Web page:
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Steps for the Installation of an Electronic Medical Record

Change can be very difficult and unpleasant for some of us; others welcome change as opportunity for growth and new experiences. One change that is surely coming to almost all healthcare sites is the adoption and installation of electronic medical records, or electronic health records. The recently passed stimulus bill in the U.S. funds the use of electronic medical records; those that do not adopt EMR's will suffer some penalties; more on that later. Another impetus driving the adoption of electronic medical records is the NCQA inclusion of EMR's in its criteria for primary care providers being designated a Patient Centered Medical Home.

Being that EMR's will be almost universally adopted, if you haven't yet installed such a system I propose that you use Lean Healthcare or Design for Six Sigma techniques to implement the installation and incorporation of the HIT systems. Those who do not carefully plan will probably add complications and wasted efforts (muda) to their care processes and become very frustrated besides. Suppose, for instance, that you do not include physicians in planning the implementation and the physicians using the new system do not understand it well enough to use it effectively and become upset using it. What is likely to happen? They will avoid it as much as they can or use it inefficiently. This can result in poorer outcomes for patients as well as lost billing opportunities. What could have been an opportunity to increase the effectiveness of billing and improve income instead becomes a financial burden and a source of contention.

Such a scenario is not necessary though. Those who plan and choose well can reap significant benefits from the use of EMR's. Achieving these benefits will require significant changes, such as in the way of logging patient data. Of course the data will now be electronically stored instead of on paper. The type of data being captured will also change. For instance, suppose that a physician making rounds at a hospital leaves a note for nurses that involves the drawing of a figure on paper, such as the position of a bedsore. For most EMR's this will not be possible. However, there will be room for comments to be added to the record. Hence, the physician will need to more descriptive. Becoming adept at the new ways of entering data into the records will improve outcomes for patients and the caregivers.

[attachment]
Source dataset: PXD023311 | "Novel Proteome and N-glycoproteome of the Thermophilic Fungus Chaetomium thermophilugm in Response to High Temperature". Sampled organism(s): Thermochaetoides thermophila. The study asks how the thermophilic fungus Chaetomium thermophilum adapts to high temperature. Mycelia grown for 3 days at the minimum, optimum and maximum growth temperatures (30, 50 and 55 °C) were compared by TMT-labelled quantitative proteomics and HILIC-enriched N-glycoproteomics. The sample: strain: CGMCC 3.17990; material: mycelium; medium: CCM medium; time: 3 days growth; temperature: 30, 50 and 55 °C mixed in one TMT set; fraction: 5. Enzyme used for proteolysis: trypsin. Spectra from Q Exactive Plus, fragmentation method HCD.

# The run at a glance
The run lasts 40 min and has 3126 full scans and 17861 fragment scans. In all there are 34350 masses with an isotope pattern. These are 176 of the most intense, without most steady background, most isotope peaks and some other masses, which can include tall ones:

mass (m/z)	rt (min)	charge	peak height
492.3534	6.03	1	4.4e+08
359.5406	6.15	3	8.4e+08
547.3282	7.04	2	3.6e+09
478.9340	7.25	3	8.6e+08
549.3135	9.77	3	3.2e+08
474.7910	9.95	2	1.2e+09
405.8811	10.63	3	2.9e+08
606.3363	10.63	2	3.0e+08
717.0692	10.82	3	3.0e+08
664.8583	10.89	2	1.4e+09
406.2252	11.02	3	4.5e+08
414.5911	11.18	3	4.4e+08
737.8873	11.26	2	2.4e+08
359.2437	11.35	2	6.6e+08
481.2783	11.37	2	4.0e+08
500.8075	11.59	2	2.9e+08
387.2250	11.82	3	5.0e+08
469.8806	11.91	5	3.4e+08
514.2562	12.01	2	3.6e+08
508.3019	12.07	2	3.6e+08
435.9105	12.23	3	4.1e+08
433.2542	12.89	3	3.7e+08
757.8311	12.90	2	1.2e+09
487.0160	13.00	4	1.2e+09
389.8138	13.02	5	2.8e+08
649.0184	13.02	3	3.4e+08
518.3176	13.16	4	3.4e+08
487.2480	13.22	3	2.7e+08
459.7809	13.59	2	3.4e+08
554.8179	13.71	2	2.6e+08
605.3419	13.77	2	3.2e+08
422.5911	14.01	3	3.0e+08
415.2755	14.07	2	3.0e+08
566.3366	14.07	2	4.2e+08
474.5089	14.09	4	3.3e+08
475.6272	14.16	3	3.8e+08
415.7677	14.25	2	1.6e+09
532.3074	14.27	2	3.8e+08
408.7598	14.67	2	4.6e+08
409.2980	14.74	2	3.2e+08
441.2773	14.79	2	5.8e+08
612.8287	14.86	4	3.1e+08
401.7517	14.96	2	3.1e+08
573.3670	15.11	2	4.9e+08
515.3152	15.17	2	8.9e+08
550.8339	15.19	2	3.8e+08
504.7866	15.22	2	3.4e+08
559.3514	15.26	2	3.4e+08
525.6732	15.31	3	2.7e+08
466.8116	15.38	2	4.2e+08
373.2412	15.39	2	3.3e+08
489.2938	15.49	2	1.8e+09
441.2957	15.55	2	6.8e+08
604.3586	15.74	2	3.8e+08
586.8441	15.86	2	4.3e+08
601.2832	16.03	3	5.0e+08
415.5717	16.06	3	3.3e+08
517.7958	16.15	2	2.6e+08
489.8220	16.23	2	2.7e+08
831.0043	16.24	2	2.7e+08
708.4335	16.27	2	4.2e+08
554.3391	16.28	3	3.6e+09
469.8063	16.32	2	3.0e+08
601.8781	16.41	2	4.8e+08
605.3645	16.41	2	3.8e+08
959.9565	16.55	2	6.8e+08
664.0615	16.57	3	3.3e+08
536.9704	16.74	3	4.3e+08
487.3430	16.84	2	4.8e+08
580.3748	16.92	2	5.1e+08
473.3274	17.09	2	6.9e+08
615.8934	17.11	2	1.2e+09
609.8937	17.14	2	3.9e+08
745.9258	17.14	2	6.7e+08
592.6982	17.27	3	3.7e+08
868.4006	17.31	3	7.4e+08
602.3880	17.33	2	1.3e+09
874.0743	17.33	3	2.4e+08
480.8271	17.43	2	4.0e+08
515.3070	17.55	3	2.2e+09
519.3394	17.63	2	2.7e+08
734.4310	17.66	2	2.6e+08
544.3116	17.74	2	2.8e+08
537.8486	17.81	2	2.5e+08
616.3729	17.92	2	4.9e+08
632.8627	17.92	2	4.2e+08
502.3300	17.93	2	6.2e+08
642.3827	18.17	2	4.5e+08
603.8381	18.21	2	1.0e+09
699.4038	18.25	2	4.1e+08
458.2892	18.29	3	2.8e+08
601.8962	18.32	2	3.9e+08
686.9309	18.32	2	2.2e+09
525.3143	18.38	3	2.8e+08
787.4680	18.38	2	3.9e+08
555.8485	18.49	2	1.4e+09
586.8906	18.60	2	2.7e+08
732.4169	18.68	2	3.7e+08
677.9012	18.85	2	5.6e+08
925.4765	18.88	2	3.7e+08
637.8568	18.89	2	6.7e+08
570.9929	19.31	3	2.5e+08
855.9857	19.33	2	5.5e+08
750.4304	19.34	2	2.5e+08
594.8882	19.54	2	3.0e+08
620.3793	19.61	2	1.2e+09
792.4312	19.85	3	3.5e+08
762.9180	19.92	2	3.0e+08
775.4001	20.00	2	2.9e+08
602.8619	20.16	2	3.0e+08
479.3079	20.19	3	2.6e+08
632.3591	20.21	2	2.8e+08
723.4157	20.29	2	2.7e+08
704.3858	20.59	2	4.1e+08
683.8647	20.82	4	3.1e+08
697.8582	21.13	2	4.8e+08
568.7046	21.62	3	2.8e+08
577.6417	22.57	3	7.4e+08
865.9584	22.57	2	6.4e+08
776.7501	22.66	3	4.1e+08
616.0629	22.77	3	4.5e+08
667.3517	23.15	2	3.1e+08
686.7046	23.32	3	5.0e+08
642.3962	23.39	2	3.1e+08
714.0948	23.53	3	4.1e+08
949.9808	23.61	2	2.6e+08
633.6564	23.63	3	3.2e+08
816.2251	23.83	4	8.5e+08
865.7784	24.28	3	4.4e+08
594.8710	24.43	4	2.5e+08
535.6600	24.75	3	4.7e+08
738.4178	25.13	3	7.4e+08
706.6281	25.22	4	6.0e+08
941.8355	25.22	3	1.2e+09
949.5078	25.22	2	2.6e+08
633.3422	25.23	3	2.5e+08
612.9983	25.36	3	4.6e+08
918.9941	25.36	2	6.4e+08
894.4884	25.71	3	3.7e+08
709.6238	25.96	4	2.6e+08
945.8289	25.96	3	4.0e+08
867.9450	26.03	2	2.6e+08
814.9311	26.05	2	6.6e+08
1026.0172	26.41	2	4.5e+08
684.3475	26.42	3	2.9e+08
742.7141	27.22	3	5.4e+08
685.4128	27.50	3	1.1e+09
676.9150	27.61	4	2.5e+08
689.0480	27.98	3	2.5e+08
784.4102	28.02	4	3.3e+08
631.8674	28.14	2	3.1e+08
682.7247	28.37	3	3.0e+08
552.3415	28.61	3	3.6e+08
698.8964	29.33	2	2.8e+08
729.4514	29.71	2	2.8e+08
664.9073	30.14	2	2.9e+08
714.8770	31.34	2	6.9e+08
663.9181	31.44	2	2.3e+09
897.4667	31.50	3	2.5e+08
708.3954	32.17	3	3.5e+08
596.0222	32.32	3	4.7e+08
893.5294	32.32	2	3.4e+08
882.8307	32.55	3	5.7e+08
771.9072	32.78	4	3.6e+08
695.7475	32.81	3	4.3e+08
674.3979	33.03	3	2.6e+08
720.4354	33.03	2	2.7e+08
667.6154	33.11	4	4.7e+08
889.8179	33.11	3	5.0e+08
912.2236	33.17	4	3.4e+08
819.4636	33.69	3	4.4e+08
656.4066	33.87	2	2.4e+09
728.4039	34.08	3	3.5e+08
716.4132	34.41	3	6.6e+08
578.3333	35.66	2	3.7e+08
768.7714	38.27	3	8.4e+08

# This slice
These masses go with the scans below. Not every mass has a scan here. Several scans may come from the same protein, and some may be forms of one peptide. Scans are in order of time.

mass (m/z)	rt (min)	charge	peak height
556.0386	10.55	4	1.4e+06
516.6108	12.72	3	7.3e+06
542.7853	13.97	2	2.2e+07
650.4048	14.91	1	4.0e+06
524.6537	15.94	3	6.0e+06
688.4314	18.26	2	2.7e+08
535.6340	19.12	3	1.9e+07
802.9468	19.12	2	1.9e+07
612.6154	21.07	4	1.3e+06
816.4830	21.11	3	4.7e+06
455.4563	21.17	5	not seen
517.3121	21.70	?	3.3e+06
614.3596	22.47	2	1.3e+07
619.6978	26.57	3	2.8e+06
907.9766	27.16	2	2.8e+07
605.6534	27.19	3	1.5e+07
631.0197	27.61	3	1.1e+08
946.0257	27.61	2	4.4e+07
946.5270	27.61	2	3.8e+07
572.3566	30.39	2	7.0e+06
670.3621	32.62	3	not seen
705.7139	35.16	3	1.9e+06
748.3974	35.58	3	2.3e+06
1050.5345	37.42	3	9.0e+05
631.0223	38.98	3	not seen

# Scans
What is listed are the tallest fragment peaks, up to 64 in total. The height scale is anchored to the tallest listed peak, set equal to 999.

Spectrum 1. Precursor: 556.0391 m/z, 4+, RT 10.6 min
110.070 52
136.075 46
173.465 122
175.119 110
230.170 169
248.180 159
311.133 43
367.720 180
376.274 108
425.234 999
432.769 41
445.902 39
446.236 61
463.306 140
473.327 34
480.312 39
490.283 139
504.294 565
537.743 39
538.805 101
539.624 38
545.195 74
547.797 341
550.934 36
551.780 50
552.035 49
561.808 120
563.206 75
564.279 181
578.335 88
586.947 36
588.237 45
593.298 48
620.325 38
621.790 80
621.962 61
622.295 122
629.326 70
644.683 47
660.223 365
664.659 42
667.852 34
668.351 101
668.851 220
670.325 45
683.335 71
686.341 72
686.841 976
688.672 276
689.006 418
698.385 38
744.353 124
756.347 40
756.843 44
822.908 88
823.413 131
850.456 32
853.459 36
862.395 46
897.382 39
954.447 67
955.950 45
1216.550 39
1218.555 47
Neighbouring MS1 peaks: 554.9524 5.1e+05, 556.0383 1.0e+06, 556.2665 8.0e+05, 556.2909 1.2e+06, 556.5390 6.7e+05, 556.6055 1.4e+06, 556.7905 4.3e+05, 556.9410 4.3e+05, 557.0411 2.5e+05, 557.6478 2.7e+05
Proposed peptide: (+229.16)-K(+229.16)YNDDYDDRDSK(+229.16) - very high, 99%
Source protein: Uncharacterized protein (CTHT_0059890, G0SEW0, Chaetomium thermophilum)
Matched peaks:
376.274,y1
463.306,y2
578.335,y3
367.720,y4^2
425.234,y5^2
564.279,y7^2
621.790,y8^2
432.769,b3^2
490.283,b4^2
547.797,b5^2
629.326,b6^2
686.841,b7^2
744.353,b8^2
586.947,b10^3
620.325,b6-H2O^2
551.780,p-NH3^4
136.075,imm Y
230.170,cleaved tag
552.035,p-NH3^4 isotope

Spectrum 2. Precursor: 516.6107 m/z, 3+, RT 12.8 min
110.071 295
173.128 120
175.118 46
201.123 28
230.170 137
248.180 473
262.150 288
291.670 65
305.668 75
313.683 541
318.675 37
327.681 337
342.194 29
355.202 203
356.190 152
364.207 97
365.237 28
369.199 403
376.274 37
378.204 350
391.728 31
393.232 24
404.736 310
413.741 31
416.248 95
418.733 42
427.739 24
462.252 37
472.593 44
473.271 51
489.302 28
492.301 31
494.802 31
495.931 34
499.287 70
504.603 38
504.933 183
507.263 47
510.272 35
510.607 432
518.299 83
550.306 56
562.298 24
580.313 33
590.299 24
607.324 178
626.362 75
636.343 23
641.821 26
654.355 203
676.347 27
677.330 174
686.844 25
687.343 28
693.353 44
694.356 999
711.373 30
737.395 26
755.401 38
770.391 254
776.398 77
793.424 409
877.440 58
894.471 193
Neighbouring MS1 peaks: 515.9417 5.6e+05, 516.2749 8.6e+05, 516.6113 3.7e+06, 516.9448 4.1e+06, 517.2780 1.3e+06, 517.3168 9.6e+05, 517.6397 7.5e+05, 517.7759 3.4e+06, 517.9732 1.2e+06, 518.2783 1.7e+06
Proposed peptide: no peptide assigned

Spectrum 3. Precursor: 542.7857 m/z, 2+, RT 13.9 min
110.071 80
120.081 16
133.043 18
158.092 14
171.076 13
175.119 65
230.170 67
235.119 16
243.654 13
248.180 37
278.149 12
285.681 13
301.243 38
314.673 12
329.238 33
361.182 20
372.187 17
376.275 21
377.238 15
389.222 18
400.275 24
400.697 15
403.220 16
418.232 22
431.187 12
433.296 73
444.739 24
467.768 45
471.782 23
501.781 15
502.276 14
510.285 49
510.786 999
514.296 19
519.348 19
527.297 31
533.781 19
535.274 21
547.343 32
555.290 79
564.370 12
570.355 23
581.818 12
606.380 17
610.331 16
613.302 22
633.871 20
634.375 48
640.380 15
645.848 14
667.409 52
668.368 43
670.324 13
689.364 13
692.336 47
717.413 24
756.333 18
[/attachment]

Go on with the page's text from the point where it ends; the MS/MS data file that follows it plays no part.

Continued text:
Even better results can be had if the healthcare sites use teams to plan the implementation of the EMR. Let me suggest several steps that you might use. First, someone should be leading the overall effort of adopting and using the system. If your site has a Lean Leader, this is the best candidate. Otherwise, you might choose someone who is very familiar with quality improvement.

The leader should then form a team of representatives of those who will be using the system. In a primary care office I would include someone from billing, a physician, a nurse, an office manager and others who might be using the system. You might even want to include a patient if you intend to supply your patients their own records upon request, as suggested in the Institute of Medicine's Crossing the Quality Chasm. Such a team will make better choices than a person working alone to get the system up and running.

I suggest that the team assume several responsibilities over its useful lifetime. First the team should choose the vendor and software. There are several hundred different EMR's available. Choosing the right one will be difficult, to say the least. It is very likely that the team can choose one that fits the working style of the healthcare staff best. Using only one person to choose such a system, on the other hand, will probably lead to information from others who have already installed an EMR at their site, resulting in a choice that does not fit the needs of your site.